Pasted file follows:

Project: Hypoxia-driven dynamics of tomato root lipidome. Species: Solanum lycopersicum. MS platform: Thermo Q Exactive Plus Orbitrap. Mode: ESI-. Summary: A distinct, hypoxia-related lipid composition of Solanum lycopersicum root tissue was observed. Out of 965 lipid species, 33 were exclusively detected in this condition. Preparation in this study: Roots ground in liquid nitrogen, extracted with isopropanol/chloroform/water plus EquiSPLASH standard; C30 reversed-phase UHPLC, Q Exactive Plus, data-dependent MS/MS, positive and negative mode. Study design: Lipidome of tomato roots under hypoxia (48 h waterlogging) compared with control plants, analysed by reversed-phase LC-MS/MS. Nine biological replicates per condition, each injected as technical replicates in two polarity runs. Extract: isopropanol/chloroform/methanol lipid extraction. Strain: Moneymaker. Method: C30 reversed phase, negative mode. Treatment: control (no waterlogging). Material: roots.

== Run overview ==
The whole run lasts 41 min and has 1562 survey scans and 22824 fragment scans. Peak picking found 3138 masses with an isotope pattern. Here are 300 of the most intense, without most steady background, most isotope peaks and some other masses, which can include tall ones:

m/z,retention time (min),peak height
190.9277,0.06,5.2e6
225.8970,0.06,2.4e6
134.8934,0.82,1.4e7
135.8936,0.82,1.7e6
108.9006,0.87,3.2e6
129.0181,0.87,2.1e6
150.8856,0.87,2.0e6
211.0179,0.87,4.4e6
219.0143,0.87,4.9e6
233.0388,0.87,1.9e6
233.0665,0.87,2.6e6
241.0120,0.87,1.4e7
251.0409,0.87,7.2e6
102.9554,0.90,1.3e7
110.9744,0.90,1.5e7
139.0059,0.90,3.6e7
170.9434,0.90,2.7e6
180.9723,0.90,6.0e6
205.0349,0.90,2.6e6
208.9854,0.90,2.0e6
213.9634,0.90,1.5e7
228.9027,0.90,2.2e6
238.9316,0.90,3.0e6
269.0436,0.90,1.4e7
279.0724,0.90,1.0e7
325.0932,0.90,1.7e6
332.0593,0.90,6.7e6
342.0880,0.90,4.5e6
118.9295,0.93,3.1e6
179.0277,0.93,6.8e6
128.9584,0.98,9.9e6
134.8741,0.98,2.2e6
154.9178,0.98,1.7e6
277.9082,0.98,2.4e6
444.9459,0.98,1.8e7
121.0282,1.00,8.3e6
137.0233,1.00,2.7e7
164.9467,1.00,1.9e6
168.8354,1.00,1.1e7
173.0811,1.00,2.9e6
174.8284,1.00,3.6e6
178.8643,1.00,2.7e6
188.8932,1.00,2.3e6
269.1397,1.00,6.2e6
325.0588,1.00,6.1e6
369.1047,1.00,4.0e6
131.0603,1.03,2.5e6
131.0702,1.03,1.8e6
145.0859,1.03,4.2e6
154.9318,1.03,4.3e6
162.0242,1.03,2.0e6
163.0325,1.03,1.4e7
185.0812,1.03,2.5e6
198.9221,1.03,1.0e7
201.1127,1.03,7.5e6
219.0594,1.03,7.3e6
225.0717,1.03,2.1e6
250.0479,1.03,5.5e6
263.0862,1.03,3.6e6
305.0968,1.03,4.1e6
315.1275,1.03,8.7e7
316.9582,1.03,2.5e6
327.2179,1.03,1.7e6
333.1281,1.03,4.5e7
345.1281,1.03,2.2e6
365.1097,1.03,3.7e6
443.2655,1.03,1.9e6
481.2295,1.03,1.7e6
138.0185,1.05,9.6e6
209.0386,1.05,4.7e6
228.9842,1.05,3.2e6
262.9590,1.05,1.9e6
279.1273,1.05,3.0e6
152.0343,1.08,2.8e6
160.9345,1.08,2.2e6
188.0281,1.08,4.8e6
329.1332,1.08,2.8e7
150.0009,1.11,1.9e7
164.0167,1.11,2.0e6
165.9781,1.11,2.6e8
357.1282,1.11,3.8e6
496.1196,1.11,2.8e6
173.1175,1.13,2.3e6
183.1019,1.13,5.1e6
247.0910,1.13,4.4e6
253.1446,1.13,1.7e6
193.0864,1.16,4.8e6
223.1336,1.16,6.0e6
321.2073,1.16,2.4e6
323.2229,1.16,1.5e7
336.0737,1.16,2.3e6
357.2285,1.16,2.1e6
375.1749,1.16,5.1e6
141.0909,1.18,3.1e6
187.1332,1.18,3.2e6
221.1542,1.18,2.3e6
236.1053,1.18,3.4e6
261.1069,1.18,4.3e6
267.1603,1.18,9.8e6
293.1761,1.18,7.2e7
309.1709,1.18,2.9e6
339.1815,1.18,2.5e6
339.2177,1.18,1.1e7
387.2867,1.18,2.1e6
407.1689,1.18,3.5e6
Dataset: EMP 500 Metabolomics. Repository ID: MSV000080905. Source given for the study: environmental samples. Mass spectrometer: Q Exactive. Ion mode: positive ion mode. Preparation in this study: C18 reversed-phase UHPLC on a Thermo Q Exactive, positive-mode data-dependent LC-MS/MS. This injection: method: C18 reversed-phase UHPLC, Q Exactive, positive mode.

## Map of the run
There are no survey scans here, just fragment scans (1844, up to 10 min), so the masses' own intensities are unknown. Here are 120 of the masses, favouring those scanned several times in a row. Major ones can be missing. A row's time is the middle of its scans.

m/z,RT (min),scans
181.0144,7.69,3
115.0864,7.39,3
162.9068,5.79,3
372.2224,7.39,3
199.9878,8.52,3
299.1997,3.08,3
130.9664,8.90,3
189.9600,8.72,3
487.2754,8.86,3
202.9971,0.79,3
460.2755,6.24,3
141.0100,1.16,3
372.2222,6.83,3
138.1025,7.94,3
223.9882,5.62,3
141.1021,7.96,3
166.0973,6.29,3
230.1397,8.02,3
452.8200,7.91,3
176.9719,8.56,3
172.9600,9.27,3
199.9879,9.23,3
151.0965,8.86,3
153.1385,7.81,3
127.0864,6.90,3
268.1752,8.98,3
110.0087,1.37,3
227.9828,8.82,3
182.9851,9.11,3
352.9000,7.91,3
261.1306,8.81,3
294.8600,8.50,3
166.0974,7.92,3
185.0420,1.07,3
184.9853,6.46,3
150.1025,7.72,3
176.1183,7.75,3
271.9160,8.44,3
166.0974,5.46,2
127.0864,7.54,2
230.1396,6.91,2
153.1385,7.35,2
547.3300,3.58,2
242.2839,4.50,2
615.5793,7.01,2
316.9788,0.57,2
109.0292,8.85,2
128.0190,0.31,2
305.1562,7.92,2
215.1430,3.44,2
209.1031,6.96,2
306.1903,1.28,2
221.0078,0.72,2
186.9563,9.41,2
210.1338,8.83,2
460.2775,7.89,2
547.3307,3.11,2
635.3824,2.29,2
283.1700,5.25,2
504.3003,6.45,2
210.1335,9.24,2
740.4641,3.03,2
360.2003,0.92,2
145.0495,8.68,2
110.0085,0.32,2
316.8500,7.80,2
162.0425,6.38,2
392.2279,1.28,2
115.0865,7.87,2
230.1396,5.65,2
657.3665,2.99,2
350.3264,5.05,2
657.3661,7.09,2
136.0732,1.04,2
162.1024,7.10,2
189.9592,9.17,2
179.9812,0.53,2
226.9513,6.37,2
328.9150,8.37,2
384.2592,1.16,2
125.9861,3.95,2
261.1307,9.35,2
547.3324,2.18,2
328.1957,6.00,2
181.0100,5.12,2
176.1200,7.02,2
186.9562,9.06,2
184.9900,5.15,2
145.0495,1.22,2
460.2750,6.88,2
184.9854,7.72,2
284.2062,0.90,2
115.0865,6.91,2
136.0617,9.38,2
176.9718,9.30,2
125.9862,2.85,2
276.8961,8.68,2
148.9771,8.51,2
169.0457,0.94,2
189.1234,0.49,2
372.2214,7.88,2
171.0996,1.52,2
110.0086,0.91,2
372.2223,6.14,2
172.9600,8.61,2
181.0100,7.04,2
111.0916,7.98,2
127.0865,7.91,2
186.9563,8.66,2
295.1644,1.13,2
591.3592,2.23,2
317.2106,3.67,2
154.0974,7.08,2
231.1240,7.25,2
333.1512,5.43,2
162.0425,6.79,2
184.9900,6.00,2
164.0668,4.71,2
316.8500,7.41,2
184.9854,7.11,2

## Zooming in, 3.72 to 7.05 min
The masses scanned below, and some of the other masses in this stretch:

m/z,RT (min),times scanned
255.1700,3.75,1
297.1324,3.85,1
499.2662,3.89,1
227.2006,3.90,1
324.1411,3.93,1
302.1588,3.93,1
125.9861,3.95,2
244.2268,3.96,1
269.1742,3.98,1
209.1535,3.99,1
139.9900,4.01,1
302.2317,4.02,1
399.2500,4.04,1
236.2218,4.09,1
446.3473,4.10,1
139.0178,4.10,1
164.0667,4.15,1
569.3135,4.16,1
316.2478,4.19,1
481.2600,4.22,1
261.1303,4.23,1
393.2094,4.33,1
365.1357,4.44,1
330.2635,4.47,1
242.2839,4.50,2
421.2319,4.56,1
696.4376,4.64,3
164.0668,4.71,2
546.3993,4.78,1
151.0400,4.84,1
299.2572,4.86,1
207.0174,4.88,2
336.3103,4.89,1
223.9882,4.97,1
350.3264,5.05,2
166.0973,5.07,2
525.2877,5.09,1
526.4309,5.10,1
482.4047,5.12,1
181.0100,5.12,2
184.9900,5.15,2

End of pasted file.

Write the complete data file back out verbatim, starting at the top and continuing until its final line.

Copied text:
Project: Hypoxia-driven dynamics of tomato root lipidome. Species: Solanum lycopersicum. MS platform: Thermo Q Exactive Plus Orbitrap. Mode: ESI-. Summary: A distinct, hypoxia-related lipid composition of Solanum lycopersicum root tissue was observed. Out of 965 lipid species, 33 were exclusively detected in this condition. Preparation in this study: Roots ground in liquid nitrogen, extracted with isopropanol/chloroform/water plus EquiSPLASH standard; C30 reversed-phase UHPLC, Q Exactive Plus, data-dependent MS/MS, positive and negative mode. Study design: Lipidome of tomato roots under hypoxia (48 h waterlogging) compared with control plants, analysed by reversed-phase LC-MS/MS. Nine biological replicates per condition, each injected as technical replicates in two polarity runs. Extract: isopropanol/chloroform/methanol lipid extraction. Strain: Moneymaker. Method: C30 reversed phase, negative mode. Treatment: control (no waterlogging). Material: roots.

== Run overview ==
The whole run lasts 41 min and has 1562 survey scans and 22824 fragment scans. Peak picking found 3138 masses with an isotope pattern. Here are 300 of the most intense, without most steady background, most isotope peaks and some other masses, which can include tall ones:

m/z,retention time (min),peak height
190.9277,0.06,5.2e6
225.8970,0.06,2.4e6
134.8934,0.82,1.4e7
135.8936,0.82,1.7e6
108.9006,0.87,3.2e6
129.0181,0.87,2.1e6
150.8856,0.87,2.0e6
211.0179,0.87,4.4e6
219.0143,0.87,4.9e6
233.0388,0.87,1.9e6
233.0665,0.87,2.6e6
241.0120,0.87,1.4e7
251.0409,0.87,7.2e6
102.9554,0.90,1.3e7
110.9744,0.90,1.5e7
139.0059,0.90,3.6e7
170.9434,0.90,2.7e6
180.9723,0.90,6.0e6
205.0349,0.90,2.6e6
208.9854,0.90,2.0e6
213.9634,0.90,1.5e7
228.9027,0.90,2.2e6
238.9316,0.90,3.0e6
269.0436,0.90,1.4e7
279.0724,0.90,1.0e7
325.0932,0.90,1.7e6
332.0593,0.90,6.7e6
342.0880,0.90,4.5e6
118.9295,0.93,3.1e6
179.0277,0.93,6.8e6
128.9584,0.98,9.9e6
134.8741,0.98,2.2e6
154.9178,0.98,1.7e6
277.9082,0.98,2.4e6
444.9459,0.98,1.8e7
121.0282,1.00,8.3e6
137.0233,1.00,2.7e7
164.9467,1.00,1.9e6
168.8354,1.00,1.1e7
173.0811,1.00,2.9e6
174.8284,1.00,3.6e6
178.8643,1.00,2.7e6
188.8932,1.00,2.3e6
269.1397,1.00,6.2e6
325.0588,1.00,6.1e6
369.1047,1.00,4.0e6
131.0603,1.03,2.5e6
131.0702,1.03,1.8e6
145.0859,1.03,4.2e6
154.9318,1.03,4.3e6
162.0242,1.03,2.0e6
163.0325,1.03,1.4e7
185.0812,1.03,2.5e6
198.9221,1.03,1.0e7
201.1127,1.03,7.5e6
219.0594,1.03,7.3e6
225.0717,1.03,2.1e6
250.0479,1.03,5.5e6
263.0862,1.03,3.6e6
305.0968,1.03,4.1e6
315.1275,1.03,8.7e7
316.9582,1.03,2.5e6
327.2179,1.03,1.7e6
333.1281,1.03,4.5e7
345.1281,1.03,2.2e6
365.1097,1.03,3.7e6
443.2655,1.03,1.9e6
481.2295,1.03,1.7e6
138.0185,1.05,9.6e6
209.0386,1.05,4.7e6
228.9842,1.05,3.2e6
262.9590,1.05,1.9e6
279.1273,1.05,3.0e6
152.0343,1.08,2.8e6
160.9345,1.08,2.2e6
188.0281,1.08,4.8e6
329.1332,1.08,2.8e7
150.0009,1.11,1.9e7
164.0167,1.11,2.0e6
165.9781,1.11,2.6e8
357.1282,1.11,3.8e6
496.1196,1.11,2.8e6
173.1175,1.13,2.3e6
183.1019,1.13,5.1e6
247.0910,1.13,4.4e6
253.1446,1.13,1.7e6
193.0864,1.16,4.8e6
223.1336,1.16,6.0e6
321.2073,1.16,2.4e6
323.2229,1.16,1.5e7
336.0737,1.16,2.3e6
357.2285,1.16,2.1e6
375.1749,1.16,5.1e6
141.0909,1.18,3.1e6
187.1332,1.18,3.2e6
221.1542,1.18,2.3e6
236.1053,1.18,3.4e6
261.1069,1.18,4.3e6
267.1603,1.18,9.8e6
293.1761,1.18,7.2e7
309.1709,1.18,2.9e6
339.1815,1.18,2.5e6
339.2177,1.18,1.1e7
387.2867,1.18,2.1e6
407.1689,1.18,3.5e6
Dataset: EMP 500 Metabolomics. Repository ID: MSV000080905. Source given for the study: environmental samples. Mass spectrometer: Q Exactive. Ion mode: positive ion mode. Preparation in this study: C18 reversed-phase UHPLC on a Thermo Q Exactive, positive-mode data-dependent LC-MS/MS. This injection: method: C18 reversed-phase UHPLC, Q Exactive, positive mode.

## Map of the run
There are no survey scans here, just fragment scans (1844, up to 10 min), so the masses' own intensities are unknown. Here are 120 of the masses, favouring those scanned several times in a row. Major ones can be missing. A row's time is the middle of its scans.

m/z,RT (min),scans
181.0144,7.69,3
115.0864,7.39,3
162.9068,5.79,3
372.2224,7.39,3
199.9878,8.52,3
299.1997,3.08,3
130.9664,8.90,3
189.9600,8.72,3
487.2754,8.86,3
202.9971,0.79,3
460.2755,6.24,3
141.0100,1.16,3
372.2222,6.83,3
138.1025,7.94,3
223.9882,5.62,3
141.1021,7.96,3
166.0973,6.29,3
230.1397,8.02,3
452.8200,7.91,3
176.9719,8.56,3
172.9600,9.27,3
199.9879,9.23,3
151.0965,8.86,3
153.1385,7.81,3
127.0864,6.90,3
268.1752,8.98,3
110.0087,1.37,3
227.9828,8.82,3
182.9851,9.11,3
352.9000,7.91,3
261.1306,8.81,3
294.8600,8.50,3
166.0974,7.92,3
185.0420,1.07,3
184.9853,6.46,3
150.1025,7.72,3
176.1183,7.75,3
271.9160,8.44,3
166.0974,5.46,2
127.0864,7.54,2
230.1396,6.91,2
153.1385,7.35,2
547.3300,3.58,2
242.2839,4.50,2
615.5793,7.01,2
316.9788,0.57,2
109.0292,8.85,2
128.0190,0.31,2
305.1562,7.92,2
215.1430,3.44,2
209.1031,6.96,2
306.1903,1.28,2
221.0078,0.72,2
186.9563,9.41,2
210.1338,8.83,2
460.2775,7.89,2
547.3307,3.11,2
635.3824,2.29,2
283.1700,5.25,2
504.3003,6.45,2
210.1335,9.24,2
740.4641,3.03,2
360.2003,0.92,2
145.0495,8.68,2
110.0085,0.32,2
316.8500,7.80,2
162.0425,6.38,2
392.2279,1.28,2
115.0865,7.87,2
230.1396,5.65,2
657.3665,2.99,2
350.3264,5.05,2
657.3661,7.09,2
136.0732,1.04,2
162.1024,7.10,2
189.9592,9.17,2
179.9812,0.53,2
226.9513,6.37,2
328.9150,8.37,2
384.2592,1.16,2
125.9861,3.95,2
261.1307,9.35,2
547.3324,2.18,2
328.1957,6.00,2
181.0100,5.12,2
176.1200,7.02,2
186.9562,9.06,2
184.9900,5.15,2
145.0495,1.22,2
460.2750,6.88,2
184.9854,7.72,2
284.2062,0.90,2
115.0865,6.91,2
136.0617,9.38,2
176.9718,9.30,2
125.9862,2.85,2
276.8961,8.68,2
148.9771,8.51,2
169.0457,0.94,2
189.1234,0.49,2
372.2214,7.88,2
171.0996,1.52,2
110.0086,0.91,2
372.2223,6.14,2
172.9600,8.61,2
181.0100,7.04,2
111.0916,7.98,2
127.0865,7.91,2
186.9563,8.66,2
295.1644,1.13,2
591.3592,2.23,2
317.2106,3.67,2
154.0974,7.08,2
231.1240,7.25,2
333.1512,5.43,2
162.0425,6.79,2
184.9900,6.00,2
164.0668,4.71,2
316.8500,7.41,2
184.9854,7.11,2

## Zooming in, 3.72 to 7.05 min
The masses scanned below, and some of the other masses in this stretch:

m/z,RT (min),times scanned
255.1700,3.75,1
297.1324,3.85,1
499.2662,3.89,1
227.2006,3.90,1
324.1411,3.93,1
302.1588,3.93,1
125.9861,3.95,2
244.2268,3.96,1
269.1742,3.98,1
209.1535,3.99,1
139.9900,4.01,1
302.2317,4.02,1
399.2500,4.04,1
236.2218,4.09,1
446.3473,4.10,1
139.0178,4.10,1
164.0667,4.15,1
569.3135,4.16,1
316.2478,4.19,1
481.2600,4.22,1
261.1303,4.23,1
393.2094,4.33,1
365.1357,4.44,1
330.2635,4.47,1
242.2839,4.50,2
421.2319,4.56,1
696.4376,4.64,3
164.0668,4.71,2
546.3993,4.78,1
151.0400,4.84,1
299.2572,4.86,1
207.0174,4.88,2
336.3103,4.89,1
223.9882,4.97,1
350.3264,5.05,2
166.0973,5.07,2
525.2877,5.09,1
526.4309,5.10,1
482.4047,5.12,1
181.0100,5.12,2
184.9900,5.15,2